Monday, July 23, 2007

Meet The Neighbors

Part 2 of the story began in the last post.

I moved into the Jensonia apartment building in June of 1998. I had answered an ad in The Stranger after my roommate at the time told me he was going to move in with his girlfriend. I had no desire to keep our two-bedroom place on Capitol Hill and find someone else to move in so I went looking for a place for just myself. I was getting really close to the time I had to be out of the old place and was getting really worried that I would be homeless soon. I finally saw something in the classifieds of Seattle’s free weekly paper that looked promising, a one-bedroom apartment on First Hill for $425 a month. I called right away. The girl who placed the ad was a tenant looking for someone to take over her lease that had about six months left on it. She gave me the address of the building and I went over to meet her on my lunch break from the annoying intellectual property law firm I was working for as the office supply purchasing manager.

I found the building, at the back side of Freeway Park next to the 8th Street overpass as I described in my previous post, and she was waiting outside for me. I discovered that the reason for this was that the building did not have a buzzer. Kind of an annoyance, especially in the days before most people owned cell phones and your friends could just call you when they got to the front of the building. But no biggie.

I dug the building when I first saw it even though you could tell it was a shell of its former self. Seven stories tall with great molding designs and big ledges at the top. It also had a great front stoop with plenty of room for people to sit around. But it had seen better days. Paint was peeling in just about every part of the outside and a lot of the molding was either cracked or even had big chunks knocked off. But still, in a town with a dearth of good architecture this was cooler looking than most.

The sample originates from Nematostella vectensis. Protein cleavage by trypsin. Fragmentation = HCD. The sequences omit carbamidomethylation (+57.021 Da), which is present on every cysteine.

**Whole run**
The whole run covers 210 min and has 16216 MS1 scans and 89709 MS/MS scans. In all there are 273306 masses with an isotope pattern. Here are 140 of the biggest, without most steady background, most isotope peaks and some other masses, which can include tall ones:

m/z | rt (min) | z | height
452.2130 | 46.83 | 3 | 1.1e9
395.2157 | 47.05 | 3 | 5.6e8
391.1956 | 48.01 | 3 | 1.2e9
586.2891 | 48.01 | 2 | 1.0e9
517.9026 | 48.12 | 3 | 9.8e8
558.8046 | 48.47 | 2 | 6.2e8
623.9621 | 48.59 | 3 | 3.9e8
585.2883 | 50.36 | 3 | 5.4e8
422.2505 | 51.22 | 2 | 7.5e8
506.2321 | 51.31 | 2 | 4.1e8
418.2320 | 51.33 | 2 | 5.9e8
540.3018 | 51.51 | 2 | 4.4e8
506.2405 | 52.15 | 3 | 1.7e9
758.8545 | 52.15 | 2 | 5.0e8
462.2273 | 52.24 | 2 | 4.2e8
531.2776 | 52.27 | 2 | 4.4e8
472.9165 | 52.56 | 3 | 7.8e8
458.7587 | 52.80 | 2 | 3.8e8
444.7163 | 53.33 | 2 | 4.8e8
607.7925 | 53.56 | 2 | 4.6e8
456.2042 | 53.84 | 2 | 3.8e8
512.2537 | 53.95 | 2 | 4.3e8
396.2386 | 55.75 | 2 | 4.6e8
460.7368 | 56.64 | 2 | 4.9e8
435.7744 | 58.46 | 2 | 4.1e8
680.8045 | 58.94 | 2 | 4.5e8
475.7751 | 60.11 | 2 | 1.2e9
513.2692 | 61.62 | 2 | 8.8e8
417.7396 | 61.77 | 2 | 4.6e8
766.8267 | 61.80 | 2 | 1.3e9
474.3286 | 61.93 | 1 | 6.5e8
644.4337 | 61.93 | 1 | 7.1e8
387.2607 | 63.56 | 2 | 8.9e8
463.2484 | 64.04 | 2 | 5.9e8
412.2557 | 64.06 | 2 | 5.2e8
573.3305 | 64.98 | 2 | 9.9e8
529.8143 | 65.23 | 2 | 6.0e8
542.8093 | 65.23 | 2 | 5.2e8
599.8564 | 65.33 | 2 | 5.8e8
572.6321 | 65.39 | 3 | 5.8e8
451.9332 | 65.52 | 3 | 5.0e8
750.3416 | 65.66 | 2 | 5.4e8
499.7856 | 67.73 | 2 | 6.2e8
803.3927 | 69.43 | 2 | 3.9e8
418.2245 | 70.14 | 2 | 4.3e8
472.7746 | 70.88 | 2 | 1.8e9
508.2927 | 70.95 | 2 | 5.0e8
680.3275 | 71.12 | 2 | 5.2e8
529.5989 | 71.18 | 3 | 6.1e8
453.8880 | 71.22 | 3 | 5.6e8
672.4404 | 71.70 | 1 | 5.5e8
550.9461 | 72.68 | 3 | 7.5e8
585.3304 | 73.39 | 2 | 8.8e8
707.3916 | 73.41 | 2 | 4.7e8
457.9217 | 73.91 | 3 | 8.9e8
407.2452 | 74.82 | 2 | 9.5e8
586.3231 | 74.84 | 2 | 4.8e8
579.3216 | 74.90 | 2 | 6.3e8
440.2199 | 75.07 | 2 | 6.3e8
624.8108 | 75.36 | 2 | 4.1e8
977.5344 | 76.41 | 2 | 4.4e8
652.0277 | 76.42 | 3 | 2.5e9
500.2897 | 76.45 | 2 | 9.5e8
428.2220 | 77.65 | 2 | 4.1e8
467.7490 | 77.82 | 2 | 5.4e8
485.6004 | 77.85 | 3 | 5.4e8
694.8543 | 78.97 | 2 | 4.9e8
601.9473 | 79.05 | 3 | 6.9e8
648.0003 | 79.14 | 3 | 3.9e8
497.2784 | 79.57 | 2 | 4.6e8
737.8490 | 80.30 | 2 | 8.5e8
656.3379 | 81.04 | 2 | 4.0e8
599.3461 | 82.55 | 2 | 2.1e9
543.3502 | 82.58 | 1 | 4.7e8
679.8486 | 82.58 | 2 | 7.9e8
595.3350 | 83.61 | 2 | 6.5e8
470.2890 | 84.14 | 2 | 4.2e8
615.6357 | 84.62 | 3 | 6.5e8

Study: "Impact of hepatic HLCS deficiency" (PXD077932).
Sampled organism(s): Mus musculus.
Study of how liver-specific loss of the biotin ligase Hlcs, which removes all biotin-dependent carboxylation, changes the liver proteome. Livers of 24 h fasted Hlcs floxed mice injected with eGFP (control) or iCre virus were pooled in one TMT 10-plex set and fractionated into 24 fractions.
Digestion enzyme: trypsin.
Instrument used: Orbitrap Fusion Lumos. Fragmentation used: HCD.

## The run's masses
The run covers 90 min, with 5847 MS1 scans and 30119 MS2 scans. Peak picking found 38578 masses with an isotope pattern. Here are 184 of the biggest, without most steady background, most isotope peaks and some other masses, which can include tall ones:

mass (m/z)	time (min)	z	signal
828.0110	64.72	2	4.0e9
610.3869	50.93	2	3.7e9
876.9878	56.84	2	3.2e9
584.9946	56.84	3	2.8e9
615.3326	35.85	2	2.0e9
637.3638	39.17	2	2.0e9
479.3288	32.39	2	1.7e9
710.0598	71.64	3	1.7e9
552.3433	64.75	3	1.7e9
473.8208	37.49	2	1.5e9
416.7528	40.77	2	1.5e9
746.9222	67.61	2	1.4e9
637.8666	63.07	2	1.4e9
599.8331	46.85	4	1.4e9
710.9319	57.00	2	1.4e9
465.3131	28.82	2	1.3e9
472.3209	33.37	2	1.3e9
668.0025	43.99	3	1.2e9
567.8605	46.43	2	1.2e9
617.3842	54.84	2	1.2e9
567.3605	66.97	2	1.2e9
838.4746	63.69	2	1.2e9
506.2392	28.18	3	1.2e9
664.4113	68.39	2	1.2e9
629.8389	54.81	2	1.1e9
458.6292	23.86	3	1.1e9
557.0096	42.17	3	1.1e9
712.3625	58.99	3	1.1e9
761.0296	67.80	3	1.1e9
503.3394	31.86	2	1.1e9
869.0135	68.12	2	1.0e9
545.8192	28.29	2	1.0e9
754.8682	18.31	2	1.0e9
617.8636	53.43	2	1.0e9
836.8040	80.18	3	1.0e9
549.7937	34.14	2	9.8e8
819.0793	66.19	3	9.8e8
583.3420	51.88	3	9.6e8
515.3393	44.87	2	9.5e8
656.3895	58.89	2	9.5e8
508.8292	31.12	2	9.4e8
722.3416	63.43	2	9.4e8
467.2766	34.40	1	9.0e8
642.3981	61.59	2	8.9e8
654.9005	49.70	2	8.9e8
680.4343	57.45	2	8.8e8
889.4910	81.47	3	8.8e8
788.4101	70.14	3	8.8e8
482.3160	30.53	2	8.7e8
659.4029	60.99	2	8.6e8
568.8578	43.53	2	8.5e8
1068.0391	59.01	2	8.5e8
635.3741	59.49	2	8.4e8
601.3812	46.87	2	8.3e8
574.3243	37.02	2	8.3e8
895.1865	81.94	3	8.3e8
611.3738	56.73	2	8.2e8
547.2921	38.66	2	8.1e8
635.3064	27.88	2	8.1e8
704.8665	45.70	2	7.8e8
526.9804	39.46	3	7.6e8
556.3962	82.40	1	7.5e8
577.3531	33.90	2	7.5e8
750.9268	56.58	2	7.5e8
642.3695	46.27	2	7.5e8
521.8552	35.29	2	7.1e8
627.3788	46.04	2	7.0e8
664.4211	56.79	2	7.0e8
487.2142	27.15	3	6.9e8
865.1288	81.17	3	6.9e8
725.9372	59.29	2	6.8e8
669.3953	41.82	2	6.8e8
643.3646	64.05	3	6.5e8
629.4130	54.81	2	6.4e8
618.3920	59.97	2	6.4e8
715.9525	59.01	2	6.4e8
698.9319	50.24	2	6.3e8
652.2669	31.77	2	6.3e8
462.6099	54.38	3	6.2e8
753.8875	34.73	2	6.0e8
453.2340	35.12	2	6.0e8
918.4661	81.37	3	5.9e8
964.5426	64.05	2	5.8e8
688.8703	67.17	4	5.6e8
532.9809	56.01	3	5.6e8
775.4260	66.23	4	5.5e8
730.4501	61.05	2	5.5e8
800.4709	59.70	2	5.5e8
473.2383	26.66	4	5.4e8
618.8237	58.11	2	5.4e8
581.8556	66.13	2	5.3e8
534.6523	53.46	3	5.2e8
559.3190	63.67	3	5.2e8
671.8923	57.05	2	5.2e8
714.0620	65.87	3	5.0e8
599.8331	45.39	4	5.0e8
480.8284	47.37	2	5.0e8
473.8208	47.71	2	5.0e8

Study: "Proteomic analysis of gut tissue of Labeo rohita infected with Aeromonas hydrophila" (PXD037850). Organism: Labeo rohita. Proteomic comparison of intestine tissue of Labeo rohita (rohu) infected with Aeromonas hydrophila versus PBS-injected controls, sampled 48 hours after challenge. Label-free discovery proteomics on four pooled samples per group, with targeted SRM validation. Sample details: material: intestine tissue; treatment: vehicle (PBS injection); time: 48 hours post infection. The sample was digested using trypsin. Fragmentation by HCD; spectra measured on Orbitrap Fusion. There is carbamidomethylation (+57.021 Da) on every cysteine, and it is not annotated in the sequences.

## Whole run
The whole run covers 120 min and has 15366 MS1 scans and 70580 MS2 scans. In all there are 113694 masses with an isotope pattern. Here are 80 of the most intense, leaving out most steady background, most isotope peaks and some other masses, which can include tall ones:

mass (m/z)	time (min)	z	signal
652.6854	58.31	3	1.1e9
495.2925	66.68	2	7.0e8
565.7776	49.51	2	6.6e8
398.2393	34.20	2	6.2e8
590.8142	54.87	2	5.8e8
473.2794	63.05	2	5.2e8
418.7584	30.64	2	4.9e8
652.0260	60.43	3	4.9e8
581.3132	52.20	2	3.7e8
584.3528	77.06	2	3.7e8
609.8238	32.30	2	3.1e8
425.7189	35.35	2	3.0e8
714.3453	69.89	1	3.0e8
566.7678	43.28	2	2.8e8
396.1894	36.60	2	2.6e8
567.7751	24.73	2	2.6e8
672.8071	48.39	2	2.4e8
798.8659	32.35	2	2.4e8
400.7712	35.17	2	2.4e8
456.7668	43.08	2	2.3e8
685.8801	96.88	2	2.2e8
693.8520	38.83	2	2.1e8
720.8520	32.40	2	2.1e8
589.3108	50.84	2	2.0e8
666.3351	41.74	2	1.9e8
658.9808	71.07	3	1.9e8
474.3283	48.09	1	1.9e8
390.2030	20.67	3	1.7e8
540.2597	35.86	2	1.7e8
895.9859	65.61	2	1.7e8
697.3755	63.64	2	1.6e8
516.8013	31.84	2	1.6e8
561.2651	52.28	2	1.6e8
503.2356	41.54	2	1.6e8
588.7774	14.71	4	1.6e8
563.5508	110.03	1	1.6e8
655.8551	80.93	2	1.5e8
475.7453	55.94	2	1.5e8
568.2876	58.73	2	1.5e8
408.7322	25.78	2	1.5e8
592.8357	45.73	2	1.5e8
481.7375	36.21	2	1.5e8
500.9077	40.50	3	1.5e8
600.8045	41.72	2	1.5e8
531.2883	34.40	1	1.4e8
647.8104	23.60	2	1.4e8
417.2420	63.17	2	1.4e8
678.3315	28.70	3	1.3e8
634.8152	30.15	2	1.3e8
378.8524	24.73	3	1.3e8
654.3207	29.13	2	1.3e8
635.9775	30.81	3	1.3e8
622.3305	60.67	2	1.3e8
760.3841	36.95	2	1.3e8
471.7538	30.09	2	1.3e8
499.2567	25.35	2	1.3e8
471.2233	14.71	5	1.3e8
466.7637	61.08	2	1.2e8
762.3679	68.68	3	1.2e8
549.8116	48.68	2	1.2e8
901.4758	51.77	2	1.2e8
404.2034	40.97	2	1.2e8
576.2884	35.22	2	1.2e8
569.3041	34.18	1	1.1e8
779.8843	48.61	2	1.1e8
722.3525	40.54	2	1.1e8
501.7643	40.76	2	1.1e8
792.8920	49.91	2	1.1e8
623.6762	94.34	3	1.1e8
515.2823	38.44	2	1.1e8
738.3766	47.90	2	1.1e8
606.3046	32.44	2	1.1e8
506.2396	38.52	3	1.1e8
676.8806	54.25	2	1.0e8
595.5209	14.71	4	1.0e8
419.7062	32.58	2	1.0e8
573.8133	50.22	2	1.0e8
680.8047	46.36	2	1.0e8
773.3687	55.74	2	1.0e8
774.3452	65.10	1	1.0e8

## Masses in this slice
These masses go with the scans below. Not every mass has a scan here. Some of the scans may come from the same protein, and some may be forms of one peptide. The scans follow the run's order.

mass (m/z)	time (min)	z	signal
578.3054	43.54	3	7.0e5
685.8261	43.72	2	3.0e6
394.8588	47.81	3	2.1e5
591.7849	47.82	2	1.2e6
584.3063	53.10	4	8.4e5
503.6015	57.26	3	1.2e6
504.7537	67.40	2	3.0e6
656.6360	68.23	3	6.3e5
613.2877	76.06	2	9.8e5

Once we got inside I was excited to discover that the elevator was the one of the old-fashioned door and gate types. You had to slam the outside door shut and then close the gate before hitting the button. My 27 year-old self thought that was pretty damn rad. Up to that point in my life I don’t think I ever lived in a building that was built any earlier than the 1960s, with the possible exception of an off-campus house during college that may have been from around World War II. But that was a two-story country home in a small Midwestern town. So stuff like an old-school elevator was pretty impressive.

I would quickly learn that the downside to this type of elevator was that people would sometimes not close the door all the way after they got off and it wouldn't come when called. I used the stair a lot more than I thought I would.

We took the elevator up to the fourth floor to the apartment. The inside of the building had seen better days as well. The carpet was worn and dirty and the hall smelled of a combination of stale cigarette smoke and, well, dirty carpet. The paint was about the darkest you could ever imagine white being. We got in the apartment though and I was hooked right away. Granted, the apartment was a little worn like the rest of the place, but it was a huge one-bedroom place. There was a little foyer when you walked in that extended as a little hallway down to the bathroom. From the hallway there were two separate doorways into each of the main rooms. The one on the left, the living room, had the small pantry-size kitchen just off of it. To the right was the bedroom, just as big as the living room, which had a Murphy bed and behind it a walk-in closet. Like the elevator, my young Generation-X self was quite impressed by the Murphy bed. I took the place right away. How could I not? Even in Seattle’s market at that time a place with over 600 square feet at $425 a month on the edge of downtown was a steal no matter what the condition. And my commute to work would be a 4-minute walk through Freeway Park. Seriously, I would light a cigarette as I walked out of the building in the morning and still not be done with it when I got to the front door of the office building where I worked.